NORTH SEA CHANNEL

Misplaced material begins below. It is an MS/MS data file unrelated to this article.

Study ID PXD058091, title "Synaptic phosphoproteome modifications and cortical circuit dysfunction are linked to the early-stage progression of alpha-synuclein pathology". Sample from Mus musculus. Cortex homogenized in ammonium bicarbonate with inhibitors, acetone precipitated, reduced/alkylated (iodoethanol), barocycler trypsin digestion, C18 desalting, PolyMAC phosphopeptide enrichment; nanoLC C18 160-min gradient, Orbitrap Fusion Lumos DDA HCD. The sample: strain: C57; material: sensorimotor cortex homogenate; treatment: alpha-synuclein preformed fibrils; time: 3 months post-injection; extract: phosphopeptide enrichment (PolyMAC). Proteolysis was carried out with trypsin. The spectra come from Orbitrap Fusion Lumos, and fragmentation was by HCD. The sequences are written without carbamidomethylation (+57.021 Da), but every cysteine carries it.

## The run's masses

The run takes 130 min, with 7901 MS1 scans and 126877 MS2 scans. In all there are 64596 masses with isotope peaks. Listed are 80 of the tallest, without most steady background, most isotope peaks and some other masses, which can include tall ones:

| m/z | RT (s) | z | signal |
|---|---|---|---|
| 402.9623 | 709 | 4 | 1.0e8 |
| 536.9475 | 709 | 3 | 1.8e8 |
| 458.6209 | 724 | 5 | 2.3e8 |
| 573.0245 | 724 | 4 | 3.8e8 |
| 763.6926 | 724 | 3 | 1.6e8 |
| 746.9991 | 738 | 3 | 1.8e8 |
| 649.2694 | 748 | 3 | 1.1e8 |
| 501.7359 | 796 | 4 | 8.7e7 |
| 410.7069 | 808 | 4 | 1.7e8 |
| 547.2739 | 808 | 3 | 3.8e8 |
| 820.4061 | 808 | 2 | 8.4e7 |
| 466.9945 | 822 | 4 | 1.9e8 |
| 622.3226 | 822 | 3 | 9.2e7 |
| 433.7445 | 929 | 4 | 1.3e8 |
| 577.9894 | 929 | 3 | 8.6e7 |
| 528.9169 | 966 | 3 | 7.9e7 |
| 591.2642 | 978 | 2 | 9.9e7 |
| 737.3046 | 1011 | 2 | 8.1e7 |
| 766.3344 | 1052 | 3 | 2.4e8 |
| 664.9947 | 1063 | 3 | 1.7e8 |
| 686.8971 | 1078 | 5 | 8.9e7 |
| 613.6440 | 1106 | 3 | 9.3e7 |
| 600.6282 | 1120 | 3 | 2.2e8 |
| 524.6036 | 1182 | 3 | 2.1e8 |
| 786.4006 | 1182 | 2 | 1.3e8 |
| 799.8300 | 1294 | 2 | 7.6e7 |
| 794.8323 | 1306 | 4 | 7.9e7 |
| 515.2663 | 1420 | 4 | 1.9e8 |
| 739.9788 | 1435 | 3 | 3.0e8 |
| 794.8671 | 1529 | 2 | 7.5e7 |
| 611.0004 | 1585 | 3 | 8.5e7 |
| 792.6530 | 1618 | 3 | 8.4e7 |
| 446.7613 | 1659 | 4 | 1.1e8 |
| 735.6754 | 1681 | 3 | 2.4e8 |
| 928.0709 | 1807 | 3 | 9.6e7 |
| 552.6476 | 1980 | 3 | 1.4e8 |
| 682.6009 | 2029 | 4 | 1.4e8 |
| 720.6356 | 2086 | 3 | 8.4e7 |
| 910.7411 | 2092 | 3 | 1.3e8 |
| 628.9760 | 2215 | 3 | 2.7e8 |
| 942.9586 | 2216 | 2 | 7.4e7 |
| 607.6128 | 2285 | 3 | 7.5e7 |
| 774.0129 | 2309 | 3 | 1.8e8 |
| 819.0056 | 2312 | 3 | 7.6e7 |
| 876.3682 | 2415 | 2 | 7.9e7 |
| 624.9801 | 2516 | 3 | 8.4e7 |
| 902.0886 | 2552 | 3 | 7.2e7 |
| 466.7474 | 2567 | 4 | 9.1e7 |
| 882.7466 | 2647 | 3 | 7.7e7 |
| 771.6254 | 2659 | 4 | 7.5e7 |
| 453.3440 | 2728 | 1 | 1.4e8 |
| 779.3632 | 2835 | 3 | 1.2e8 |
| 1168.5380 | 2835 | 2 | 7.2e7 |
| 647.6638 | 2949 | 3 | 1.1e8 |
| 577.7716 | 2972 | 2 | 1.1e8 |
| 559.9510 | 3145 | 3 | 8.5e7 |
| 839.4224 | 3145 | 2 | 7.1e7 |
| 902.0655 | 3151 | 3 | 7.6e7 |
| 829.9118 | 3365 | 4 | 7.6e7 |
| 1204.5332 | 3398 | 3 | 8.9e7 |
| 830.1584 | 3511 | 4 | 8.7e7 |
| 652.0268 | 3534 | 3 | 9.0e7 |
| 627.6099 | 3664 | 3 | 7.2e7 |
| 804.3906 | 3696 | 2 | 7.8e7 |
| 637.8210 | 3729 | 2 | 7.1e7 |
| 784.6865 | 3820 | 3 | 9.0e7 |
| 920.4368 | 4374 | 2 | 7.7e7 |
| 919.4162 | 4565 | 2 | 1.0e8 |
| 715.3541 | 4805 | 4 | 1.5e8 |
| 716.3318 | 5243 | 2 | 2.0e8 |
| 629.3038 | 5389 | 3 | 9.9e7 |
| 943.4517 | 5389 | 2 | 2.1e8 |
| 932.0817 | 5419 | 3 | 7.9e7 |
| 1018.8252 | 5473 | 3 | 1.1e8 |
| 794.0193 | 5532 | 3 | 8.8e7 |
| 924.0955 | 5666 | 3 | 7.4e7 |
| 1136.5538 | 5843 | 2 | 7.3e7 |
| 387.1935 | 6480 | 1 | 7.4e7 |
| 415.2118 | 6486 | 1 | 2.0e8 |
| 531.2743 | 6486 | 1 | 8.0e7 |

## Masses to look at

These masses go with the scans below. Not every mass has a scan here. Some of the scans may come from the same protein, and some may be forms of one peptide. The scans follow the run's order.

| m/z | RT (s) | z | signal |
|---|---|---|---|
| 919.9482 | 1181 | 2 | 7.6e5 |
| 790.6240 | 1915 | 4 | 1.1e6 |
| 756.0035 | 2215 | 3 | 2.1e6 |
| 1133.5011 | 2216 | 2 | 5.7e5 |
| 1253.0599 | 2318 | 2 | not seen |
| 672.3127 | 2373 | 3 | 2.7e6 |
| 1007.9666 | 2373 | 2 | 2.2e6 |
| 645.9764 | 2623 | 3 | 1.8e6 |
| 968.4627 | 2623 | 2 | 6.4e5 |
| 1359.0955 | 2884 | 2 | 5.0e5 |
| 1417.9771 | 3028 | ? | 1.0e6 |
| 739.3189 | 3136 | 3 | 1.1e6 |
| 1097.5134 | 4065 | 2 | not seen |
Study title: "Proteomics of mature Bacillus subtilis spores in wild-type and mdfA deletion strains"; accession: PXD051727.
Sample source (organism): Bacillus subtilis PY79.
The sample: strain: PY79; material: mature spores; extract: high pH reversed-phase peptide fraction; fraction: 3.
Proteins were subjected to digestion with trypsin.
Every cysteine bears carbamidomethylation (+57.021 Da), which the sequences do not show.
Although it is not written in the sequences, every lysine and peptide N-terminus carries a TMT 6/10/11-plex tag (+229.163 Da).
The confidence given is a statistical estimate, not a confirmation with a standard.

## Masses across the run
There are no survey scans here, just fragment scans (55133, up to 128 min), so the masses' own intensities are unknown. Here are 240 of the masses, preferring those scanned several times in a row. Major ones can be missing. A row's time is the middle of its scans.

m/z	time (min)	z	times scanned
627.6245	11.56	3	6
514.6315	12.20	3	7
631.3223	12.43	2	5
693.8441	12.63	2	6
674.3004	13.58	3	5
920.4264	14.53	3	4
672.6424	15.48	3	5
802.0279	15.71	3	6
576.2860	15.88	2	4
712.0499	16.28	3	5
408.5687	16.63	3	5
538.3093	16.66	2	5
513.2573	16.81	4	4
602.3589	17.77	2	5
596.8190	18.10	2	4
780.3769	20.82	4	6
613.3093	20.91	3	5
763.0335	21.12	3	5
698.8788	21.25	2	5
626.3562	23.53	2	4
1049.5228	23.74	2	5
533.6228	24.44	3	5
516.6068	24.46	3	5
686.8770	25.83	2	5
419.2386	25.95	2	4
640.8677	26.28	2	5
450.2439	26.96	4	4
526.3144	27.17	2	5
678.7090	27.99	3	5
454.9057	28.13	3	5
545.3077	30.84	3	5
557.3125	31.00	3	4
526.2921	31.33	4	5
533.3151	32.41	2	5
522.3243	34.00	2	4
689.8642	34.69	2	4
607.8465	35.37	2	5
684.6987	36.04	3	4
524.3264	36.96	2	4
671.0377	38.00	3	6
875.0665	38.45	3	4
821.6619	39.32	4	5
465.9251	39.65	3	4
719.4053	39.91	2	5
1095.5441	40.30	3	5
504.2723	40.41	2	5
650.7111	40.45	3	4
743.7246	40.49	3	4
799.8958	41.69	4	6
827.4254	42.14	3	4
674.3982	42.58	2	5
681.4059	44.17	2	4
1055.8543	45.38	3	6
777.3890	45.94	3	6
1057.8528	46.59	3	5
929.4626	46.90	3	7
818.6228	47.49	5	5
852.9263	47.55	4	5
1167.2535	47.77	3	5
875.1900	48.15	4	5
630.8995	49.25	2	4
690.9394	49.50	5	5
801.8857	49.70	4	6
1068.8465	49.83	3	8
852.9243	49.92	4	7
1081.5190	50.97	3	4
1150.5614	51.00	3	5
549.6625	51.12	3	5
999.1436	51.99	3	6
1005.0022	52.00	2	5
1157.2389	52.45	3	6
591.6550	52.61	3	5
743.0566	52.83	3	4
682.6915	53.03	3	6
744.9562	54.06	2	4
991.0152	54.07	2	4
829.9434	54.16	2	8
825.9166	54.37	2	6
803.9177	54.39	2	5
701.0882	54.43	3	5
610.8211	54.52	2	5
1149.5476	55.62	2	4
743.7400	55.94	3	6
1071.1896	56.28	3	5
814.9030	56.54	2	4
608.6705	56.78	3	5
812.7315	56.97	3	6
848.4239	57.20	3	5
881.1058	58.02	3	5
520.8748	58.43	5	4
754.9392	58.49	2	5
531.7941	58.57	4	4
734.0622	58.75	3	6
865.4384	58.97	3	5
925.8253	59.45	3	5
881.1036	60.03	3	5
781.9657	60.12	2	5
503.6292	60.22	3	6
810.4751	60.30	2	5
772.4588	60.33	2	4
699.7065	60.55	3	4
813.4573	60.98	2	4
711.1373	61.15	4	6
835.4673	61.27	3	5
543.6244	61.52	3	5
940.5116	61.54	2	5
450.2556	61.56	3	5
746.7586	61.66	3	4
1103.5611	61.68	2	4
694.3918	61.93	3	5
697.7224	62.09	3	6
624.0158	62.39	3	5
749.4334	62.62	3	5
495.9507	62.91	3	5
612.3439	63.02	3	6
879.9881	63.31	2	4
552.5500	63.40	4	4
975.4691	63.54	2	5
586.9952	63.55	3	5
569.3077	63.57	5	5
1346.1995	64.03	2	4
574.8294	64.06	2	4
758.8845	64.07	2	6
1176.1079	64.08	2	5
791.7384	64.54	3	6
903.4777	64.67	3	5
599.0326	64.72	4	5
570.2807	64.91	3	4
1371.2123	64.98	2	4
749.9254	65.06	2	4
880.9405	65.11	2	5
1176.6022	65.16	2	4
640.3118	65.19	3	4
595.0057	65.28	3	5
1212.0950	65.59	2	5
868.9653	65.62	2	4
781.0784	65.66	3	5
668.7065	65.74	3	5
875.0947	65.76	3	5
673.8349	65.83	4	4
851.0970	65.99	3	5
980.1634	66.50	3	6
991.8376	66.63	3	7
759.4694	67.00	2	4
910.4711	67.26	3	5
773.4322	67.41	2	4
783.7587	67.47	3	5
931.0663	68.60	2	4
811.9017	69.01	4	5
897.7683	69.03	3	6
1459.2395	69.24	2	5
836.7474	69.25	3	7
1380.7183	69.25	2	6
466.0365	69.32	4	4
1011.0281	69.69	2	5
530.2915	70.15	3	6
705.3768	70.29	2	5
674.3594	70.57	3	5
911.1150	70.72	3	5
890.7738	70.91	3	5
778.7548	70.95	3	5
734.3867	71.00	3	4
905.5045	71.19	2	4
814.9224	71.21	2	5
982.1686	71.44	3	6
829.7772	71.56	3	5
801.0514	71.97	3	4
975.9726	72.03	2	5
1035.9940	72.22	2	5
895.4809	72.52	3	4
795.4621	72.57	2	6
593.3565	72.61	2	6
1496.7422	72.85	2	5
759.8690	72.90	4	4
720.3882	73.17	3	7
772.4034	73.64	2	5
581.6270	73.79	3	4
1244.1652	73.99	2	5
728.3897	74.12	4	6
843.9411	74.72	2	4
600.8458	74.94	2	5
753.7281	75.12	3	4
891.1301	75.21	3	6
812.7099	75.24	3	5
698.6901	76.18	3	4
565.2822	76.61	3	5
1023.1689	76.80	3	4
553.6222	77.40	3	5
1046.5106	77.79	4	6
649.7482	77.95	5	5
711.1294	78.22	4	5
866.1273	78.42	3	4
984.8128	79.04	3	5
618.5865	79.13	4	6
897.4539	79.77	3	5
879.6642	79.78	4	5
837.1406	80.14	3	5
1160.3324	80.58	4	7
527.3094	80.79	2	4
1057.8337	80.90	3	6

On November 1, 1876, the North Sea Canal was officially opened by King Willem III. He had initiated the construction of the canal to combat unemployment in the Netherlands. Furthermore, the construction of the North Sea Canal was primarily of economic importance: the route from the port of Amsterdam to the North Sea had to be improved to accommodate the growing amount of shipping traffic that had to pass through it. In 1824 the Noordhollandsch canal was put into use. The number of ships passing the canal increased in the following years and the economic importance of the water connection thus increased. In the 1940s, the canal no longer met the requirements and from 1848 onwards, alternatives were sought. In 1852, the Municipality of Amsterdam even set up a committee to investigate the possibilities for a canal from the IJ to the North Sea . The government only decided in 1861 that this new canal would actually be built. On March 8, 1865, an English contractor began work on the construction of the new canal. The excavation work started in the dunes of Breesaap and from there excavations continued through the dune landscape to the North Sea . The North Sea Canal was completed on 1 November 1876. The channel was 7 meters deep and had a bottom width of 27 meters. This made it many times wider than the previous oneNoordhollandsch Kanaal . The North Sea Canal is now an important shipping route to and from Amsterdam and the Zaanstreek, as well as for goods to the hinterland of the Netherlands and Germany.